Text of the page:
Archive for May, 2011

The Next Ken Burns Opus: The Vietnam War


PBS announced in March that the noted documentary film maker Ken Burns, best known for his groundbreaking 1990 TV documentary on the Civil War, and his long-time partner Lynn Novick will be producing and directing a mutlti-part documentary about the Vietnam War.

The series, PBS said, “will explore the military, political, cultural, social, and human dimensions of the war. “It will focus primarily on the human experience of the conflict, using eyewitness testimonies of so-called ‘ordinary’ people – Americans as well as Vietnamese – whose lives were touched by the war.”  The series also will give voice to Americans who opposed the war. It will consist of 10-12 parts, and is slated to air in 2016.

“Today, more than four decades after it ended, nearly everyone has an opinion about the Vietnam War, but few Americans truly know its history and there is little consensus about what happened there, or why,” Burns said. “Our series will shed light both on the history of the war, and on our inability to find common ground about it.”

“We feel it is of paramount importance to honor the service and sacrifice of the men and women who did what our country asked of them, and went to Vietnam,”  Novick added. “By providing an opportunity for veterans, their families, and those who opposed the war alike, to bear witness to their experiences, we believe that this series will help heal the deep divisions that have endured in America for decades over this enormously controversial and tragic war.”

Also in the works: an interactive website; an educational component for teachers and students; and community engagement grants that will get local PBS stations involved. There also will be a book.

The Vietnam War series will follow the Ken Burns formula of using on-camera interviews with witnesses, third person narration, archival footage and photographs, music, sound effects, TV news reports, and live cinematography.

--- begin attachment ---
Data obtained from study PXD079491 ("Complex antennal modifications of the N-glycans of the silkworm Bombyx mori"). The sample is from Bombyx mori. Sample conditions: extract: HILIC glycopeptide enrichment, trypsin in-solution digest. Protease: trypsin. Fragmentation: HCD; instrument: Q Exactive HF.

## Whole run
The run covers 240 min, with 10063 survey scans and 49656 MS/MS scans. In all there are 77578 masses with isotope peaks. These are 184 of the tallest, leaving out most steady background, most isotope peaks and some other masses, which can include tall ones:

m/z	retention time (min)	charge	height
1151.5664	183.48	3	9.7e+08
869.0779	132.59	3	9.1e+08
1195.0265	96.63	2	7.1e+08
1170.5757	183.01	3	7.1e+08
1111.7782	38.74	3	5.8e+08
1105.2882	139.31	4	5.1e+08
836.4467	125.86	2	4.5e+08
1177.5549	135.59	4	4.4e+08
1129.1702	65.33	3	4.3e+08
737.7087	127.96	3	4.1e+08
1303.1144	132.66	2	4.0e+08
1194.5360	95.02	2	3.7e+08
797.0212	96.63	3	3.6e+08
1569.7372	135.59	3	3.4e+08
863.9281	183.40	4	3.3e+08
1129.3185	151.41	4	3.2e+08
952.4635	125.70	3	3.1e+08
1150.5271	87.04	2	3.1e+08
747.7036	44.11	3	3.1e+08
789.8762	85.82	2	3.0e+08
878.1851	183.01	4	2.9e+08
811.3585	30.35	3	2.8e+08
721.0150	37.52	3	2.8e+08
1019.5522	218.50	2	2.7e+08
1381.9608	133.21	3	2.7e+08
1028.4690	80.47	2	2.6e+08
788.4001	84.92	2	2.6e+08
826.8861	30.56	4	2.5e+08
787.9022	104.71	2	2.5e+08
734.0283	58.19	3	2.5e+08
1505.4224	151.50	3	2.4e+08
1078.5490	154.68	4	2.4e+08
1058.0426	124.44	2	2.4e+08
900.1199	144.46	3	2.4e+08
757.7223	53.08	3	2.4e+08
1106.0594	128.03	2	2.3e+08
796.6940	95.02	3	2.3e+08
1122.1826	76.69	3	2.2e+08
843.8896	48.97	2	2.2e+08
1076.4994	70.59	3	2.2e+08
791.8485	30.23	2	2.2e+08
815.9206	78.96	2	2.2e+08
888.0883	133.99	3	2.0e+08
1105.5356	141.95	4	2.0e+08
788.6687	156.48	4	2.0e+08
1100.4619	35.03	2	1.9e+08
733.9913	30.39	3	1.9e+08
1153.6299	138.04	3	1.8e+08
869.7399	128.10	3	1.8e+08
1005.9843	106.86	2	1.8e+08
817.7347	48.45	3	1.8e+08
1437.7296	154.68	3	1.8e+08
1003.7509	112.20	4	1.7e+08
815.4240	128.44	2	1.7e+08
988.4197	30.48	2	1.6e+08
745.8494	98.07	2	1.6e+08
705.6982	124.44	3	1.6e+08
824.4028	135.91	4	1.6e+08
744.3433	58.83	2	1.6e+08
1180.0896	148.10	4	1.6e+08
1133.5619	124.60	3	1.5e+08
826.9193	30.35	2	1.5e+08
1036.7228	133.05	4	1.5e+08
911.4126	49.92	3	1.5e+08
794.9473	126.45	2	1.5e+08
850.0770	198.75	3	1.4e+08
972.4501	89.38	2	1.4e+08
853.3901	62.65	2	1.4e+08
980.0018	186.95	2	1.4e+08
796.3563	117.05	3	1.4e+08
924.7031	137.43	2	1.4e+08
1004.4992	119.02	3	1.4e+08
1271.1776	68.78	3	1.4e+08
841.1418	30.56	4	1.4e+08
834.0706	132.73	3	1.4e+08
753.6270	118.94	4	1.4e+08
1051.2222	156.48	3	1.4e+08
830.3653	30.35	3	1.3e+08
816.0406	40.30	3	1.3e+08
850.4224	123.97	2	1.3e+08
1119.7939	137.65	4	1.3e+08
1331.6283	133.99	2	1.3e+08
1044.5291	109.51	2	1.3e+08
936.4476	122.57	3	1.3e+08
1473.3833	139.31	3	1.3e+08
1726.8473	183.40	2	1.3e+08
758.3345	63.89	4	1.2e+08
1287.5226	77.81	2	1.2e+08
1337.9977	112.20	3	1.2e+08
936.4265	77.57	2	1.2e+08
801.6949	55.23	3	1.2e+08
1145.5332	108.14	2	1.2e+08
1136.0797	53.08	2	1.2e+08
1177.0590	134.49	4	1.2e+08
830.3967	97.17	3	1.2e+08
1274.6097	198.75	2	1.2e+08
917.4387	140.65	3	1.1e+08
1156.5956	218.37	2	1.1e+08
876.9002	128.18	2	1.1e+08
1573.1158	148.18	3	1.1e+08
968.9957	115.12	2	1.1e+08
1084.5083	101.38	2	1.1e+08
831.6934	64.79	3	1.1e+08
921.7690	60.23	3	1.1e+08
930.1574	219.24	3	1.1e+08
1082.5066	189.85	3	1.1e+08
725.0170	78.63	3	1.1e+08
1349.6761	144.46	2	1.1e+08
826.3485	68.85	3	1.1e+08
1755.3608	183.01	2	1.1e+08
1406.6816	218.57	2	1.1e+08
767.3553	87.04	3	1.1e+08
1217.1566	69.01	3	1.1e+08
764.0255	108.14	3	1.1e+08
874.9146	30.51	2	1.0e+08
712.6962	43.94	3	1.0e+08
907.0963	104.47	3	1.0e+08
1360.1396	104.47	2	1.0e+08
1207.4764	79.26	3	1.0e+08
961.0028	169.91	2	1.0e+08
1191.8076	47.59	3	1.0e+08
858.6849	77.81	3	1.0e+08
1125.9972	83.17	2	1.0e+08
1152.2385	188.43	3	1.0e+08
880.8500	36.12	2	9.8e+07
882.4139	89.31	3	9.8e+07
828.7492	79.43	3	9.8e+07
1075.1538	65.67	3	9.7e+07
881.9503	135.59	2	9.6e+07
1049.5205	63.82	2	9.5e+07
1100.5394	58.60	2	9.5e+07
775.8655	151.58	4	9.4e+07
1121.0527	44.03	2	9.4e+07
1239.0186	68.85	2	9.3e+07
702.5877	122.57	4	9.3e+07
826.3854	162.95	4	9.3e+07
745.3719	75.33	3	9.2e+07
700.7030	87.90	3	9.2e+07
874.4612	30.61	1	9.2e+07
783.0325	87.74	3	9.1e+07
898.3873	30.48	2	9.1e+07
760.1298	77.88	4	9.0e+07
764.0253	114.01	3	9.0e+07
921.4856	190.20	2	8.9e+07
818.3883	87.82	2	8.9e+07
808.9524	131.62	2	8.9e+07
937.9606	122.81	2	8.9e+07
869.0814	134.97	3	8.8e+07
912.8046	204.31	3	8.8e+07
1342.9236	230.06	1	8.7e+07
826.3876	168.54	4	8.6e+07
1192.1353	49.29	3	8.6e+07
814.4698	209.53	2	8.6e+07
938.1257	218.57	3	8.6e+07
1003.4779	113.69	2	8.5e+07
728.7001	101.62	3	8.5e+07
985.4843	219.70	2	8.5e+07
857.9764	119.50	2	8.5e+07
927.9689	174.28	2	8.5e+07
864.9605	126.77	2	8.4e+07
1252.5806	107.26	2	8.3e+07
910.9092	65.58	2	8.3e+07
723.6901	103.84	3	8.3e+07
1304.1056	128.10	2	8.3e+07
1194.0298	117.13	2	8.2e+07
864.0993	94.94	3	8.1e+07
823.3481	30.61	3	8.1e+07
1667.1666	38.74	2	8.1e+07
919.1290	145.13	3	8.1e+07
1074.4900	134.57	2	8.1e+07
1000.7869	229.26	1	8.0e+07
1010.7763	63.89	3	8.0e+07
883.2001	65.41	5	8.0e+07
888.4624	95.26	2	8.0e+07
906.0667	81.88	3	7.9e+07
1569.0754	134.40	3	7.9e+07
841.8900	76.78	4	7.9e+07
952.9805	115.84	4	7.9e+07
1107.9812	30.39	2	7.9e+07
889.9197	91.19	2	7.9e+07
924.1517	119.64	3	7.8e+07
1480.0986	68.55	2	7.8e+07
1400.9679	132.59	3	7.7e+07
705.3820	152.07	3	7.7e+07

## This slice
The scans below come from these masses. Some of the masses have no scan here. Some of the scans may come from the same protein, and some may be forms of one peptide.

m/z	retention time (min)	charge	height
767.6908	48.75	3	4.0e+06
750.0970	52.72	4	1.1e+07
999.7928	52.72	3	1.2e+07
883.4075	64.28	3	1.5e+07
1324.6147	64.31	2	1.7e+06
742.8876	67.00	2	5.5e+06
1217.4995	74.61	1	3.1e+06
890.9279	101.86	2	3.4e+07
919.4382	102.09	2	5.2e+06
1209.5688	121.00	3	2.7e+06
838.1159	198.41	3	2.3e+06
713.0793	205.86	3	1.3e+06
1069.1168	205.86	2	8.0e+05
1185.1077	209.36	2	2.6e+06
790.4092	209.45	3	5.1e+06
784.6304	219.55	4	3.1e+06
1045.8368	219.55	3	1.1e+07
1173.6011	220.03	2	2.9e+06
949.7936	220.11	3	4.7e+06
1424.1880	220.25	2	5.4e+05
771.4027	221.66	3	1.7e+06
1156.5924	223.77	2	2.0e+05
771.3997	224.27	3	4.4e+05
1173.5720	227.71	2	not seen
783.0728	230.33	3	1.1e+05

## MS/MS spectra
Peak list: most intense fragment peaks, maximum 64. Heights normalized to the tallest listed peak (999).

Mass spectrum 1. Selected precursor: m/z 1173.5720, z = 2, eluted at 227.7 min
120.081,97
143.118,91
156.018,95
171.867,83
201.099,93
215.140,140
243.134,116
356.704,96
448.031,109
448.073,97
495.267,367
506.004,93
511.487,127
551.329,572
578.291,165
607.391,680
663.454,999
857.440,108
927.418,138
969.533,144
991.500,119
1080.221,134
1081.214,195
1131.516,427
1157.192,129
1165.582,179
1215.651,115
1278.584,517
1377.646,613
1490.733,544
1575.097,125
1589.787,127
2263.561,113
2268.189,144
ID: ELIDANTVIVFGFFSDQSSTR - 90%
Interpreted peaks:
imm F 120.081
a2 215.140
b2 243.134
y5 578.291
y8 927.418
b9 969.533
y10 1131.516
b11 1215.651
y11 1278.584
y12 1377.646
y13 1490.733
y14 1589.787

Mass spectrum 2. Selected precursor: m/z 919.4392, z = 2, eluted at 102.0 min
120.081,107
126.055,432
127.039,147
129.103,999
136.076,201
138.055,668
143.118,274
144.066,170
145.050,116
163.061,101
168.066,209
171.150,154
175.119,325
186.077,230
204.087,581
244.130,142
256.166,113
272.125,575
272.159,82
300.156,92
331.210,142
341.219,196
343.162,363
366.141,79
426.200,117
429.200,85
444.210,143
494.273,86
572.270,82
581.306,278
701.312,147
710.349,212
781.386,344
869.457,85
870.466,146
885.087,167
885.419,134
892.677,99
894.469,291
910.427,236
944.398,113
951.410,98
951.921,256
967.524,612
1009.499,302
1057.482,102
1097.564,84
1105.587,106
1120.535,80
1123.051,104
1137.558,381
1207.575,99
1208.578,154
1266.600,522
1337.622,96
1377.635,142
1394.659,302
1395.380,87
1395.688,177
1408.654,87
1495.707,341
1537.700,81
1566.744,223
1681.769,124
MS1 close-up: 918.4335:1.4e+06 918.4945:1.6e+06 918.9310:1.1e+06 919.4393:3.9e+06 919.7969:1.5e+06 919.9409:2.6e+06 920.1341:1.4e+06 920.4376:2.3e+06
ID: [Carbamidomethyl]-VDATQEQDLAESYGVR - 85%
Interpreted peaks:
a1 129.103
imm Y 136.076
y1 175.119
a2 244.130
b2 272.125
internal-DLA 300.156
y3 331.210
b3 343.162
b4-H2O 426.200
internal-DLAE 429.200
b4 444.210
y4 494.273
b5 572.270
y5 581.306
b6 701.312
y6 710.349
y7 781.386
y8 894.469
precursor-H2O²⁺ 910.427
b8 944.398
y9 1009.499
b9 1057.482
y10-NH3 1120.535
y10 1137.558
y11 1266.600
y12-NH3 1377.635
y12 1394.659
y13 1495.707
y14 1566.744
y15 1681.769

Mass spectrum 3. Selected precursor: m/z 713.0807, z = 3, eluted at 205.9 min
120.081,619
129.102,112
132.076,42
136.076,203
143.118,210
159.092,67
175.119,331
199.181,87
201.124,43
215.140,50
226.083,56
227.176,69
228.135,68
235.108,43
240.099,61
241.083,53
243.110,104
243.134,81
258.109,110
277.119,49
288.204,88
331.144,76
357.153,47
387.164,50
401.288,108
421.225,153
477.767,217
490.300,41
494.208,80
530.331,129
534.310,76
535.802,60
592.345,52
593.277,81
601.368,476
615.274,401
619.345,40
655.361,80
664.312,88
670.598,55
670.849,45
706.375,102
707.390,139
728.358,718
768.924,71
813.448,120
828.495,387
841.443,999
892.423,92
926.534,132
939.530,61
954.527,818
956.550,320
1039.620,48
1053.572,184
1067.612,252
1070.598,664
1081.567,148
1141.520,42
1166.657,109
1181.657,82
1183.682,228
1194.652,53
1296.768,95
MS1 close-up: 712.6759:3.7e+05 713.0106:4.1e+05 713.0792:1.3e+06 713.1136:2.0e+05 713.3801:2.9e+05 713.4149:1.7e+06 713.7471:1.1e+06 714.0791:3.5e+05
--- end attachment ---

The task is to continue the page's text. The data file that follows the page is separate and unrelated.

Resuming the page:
Posted on May 25th 2011 in Documentaries, History

Dan Guenther wins Poetry Award


Dan Guenther, whose trilogy of novels—China Wind, (1990), Dodge City Blues, (2007), and Townsend’s Solitaire ( 2008)—are based on his experiences as a Marine officer in Vietnam, received an award from the Colorado Authors’ League May 10 for his book of collected poetry, The Crooked Truth.

Judges from the Southwest Writers  of New Mexico chose the finalists and winners in eight categories for the 2011 CAL Awards. For more info, go to the CAL website.

Posted on May 18th 2011 in Book News, Poetry

May 21 PTSD Benefit Concert in Des Moines

The National Veterans Recovery Center Project, which is raising funds to build a nonprofit holistic treatment facility for veterans with PTSD on the site of the former VA Hospital facility in Knoxville, Iowa, will old its first benefit concert beginning at 8:00 p.m., on Saturday, May 21 at the Fourth Street Theater in Des Moines.
On the bill: Vietnam veterans singer/songwriter Lem Genovese, who lives in  La Crosse, Wisconsin, and is a 1968 Des Moines North High School alum. In addition to serving in Vietnam, Genovese, then a member of the Iowa National Guard, put in a tour as a combat medic in the first Persian Gulf War.